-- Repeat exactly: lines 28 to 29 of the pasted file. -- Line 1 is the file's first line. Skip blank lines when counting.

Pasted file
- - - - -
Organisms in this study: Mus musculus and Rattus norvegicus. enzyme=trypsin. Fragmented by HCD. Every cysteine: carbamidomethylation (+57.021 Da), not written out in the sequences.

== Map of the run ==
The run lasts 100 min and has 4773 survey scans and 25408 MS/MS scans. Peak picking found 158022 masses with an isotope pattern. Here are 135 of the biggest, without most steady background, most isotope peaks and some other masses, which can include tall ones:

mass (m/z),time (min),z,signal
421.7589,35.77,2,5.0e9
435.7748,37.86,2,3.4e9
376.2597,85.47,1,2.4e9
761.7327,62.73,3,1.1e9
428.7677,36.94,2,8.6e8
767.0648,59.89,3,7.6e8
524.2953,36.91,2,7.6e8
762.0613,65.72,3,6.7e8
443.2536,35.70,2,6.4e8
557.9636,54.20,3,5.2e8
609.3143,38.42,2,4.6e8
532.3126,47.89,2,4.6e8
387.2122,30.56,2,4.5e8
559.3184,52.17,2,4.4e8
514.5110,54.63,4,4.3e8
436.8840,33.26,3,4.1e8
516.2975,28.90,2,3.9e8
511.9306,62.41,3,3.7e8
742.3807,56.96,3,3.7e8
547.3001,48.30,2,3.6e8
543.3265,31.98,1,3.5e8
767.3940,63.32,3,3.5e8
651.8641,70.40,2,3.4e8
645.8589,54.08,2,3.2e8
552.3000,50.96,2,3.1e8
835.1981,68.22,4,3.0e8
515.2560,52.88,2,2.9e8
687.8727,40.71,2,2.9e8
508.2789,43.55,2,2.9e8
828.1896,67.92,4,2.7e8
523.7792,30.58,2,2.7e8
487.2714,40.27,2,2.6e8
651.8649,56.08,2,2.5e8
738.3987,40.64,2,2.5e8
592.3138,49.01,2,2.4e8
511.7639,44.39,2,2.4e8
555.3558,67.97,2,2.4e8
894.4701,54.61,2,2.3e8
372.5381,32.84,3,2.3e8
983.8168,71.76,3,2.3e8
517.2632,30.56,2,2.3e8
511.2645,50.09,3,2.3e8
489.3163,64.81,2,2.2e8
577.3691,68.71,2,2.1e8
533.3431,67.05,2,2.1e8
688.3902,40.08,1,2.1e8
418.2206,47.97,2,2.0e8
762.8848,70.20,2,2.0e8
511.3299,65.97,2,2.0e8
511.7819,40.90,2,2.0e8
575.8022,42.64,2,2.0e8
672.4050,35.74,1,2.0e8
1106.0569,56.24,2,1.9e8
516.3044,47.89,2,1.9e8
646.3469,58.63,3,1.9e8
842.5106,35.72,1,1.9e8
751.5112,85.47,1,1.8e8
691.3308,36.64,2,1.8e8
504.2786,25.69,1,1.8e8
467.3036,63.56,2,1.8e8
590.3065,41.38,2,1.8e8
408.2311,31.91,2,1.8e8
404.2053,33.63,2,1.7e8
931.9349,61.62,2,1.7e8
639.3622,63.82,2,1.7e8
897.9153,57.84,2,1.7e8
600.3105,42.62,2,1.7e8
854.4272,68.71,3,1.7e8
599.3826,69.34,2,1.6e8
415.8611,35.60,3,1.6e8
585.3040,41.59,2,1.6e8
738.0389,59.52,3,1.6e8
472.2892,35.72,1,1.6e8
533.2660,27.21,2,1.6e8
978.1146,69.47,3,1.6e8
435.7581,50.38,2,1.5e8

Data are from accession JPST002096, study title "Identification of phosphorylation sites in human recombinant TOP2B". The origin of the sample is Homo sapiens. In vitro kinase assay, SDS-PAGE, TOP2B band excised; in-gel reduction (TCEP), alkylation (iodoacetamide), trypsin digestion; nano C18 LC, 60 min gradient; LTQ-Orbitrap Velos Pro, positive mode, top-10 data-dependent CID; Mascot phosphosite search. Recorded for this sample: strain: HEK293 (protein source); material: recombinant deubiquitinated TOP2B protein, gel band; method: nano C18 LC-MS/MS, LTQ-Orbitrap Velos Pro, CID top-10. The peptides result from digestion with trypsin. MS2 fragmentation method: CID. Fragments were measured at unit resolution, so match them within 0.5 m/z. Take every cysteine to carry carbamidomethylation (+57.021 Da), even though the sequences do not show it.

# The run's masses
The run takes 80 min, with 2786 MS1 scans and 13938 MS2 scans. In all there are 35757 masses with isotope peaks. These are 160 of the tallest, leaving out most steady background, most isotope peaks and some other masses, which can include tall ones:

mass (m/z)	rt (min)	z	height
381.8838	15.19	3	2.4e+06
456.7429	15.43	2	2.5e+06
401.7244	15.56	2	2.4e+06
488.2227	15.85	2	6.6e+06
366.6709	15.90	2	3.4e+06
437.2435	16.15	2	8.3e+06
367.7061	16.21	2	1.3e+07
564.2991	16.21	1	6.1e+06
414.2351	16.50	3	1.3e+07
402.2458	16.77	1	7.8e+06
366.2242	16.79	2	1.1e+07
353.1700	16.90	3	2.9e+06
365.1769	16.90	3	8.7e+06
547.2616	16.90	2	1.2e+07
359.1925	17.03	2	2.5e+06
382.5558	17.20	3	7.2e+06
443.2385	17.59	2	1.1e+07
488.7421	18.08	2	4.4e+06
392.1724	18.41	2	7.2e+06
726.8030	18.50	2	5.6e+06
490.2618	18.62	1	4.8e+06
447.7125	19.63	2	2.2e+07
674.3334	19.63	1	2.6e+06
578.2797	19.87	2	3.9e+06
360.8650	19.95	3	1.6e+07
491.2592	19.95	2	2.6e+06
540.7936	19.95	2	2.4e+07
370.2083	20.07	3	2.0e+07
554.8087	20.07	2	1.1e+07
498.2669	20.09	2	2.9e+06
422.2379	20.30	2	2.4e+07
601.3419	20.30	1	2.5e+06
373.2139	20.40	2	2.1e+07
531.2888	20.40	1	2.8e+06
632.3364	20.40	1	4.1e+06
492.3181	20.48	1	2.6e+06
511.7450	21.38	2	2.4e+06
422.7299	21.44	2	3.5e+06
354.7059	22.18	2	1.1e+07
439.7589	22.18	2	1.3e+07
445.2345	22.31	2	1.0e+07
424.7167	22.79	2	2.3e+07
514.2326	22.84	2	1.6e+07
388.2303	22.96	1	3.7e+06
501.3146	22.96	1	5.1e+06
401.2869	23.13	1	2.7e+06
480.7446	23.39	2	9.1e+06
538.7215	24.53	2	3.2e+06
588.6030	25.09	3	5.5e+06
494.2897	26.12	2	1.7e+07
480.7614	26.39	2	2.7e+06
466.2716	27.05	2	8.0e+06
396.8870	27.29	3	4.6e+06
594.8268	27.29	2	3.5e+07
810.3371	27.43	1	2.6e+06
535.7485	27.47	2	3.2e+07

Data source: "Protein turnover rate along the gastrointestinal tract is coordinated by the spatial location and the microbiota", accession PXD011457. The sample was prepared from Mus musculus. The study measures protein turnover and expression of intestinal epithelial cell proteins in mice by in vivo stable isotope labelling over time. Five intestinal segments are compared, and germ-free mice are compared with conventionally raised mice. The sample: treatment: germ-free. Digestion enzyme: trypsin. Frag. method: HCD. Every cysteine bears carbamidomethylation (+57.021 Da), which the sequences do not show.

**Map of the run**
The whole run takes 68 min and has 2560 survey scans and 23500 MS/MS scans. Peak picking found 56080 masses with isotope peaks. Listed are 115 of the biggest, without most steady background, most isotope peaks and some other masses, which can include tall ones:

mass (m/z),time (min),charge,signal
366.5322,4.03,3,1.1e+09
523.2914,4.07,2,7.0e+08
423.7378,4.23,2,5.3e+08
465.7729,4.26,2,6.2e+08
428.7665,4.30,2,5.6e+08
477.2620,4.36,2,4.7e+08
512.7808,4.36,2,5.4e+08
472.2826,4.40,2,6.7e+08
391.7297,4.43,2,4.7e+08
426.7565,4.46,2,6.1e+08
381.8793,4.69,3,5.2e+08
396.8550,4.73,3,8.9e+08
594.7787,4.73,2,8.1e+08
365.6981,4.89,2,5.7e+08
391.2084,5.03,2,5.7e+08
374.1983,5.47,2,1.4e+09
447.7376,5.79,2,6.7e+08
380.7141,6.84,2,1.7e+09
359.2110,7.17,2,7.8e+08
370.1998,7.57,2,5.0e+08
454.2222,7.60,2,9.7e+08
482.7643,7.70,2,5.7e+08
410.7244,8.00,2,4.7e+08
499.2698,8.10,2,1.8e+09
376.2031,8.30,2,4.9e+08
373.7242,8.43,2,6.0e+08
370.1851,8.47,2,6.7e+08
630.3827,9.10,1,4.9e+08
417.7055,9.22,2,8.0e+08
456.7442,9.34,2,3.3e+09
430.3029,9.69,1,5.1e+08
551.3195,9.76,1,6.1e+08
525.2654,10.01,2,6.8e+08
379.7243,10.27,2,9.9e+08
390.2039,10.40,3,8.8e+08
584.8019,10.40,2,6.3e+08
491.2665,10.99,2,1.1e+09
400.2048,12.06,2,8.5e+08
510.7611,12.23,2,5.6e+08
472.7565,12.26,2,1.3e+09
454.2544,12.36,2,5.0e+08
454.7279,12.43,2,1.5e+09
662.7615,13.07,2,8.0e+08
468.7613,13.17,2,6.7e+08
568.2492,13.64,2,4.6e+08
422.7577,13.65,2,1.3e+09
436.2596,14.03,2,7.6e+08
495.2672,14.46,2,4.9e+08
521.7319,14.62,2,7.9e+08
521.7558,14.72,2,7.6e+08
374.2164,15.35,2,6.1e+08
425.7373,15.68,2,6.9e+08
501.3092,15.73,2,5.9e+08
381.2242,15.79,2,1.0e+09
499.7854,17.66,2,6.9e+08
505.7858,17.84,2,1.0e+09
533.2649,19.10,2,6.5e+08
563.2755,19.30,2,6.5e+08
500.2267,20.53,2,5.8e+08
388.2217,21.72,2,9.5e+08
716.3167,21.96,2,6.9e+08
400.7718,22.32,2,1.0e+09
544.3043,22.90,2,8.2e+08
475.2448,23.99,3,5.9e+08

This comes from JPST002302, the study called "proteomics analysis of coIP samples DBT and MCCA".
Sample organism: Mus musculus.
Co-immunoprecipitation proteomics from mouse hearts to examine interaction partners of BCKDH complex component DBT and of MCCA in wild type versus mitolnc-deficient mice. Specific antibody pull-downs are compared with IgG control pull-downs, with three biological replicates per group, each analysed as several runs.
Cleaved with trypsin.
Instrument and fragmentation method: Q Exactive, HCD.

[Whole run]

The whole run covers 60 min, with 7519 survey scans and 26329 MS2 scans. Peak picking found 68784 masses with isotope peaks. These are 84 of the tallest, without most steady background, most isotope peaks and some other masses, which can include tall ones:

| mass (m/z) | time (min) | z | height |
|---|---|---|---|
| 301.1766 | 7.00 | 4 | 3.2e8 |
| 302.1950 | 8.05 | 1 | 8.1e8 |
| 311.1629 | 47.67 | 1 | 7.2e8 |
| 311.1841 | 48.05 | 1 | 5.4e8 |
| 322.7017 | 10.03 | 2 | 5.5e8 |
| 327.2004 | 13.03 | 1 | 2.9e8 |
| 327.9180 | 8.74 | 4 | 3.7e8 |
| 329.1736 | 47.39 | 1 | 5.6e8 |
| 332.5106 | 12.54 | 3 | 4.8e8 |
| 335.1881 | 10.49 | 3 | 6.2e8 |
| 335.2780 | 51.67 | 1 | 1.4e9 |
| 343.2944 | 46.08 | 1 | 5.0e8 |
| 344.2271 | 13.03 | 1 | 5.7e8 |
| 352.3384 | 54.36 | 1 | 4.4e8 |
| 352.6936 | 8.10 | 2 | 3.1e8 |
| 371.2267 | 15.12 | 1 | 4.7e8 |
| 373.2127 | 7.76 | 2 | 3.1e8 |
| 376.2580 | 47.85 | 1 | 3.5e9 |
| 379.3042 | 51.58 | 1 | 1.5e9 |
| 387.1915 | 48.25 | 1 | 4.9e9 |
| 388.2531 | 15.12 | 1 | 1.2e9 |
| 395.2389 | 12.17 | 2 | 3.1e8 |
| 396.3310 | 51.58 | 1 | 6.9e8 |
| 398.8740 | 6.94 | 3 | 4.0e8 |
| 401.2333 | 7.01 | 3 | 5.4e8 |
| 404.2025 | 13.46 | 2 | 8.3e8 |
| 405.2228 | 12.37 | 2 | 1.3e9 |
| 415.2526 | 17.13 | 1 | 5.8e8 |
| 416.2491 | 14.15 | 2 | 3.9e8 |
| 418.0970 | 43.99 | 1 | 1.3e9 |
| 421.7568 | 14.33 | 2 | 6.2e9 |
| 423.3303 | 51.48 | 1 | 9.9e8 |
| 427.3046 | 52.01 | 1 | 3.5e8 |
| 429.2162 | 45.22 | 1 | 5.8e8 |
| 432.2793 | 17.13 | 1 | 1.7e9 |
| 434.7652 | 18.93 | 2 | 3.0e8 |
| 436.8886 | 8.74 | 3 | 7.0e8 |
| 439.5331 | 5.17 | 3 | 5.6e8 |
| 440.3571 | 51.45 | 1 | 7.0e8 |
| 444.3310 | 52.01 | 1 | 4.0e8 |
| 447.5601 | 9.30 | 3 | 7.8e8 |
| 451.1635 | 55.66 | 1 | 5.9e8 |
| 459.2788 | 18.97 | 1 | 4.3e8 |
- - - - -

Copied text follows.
645.8589,54.08,2,3.2e8
552.3000,50.96,2,3.1e8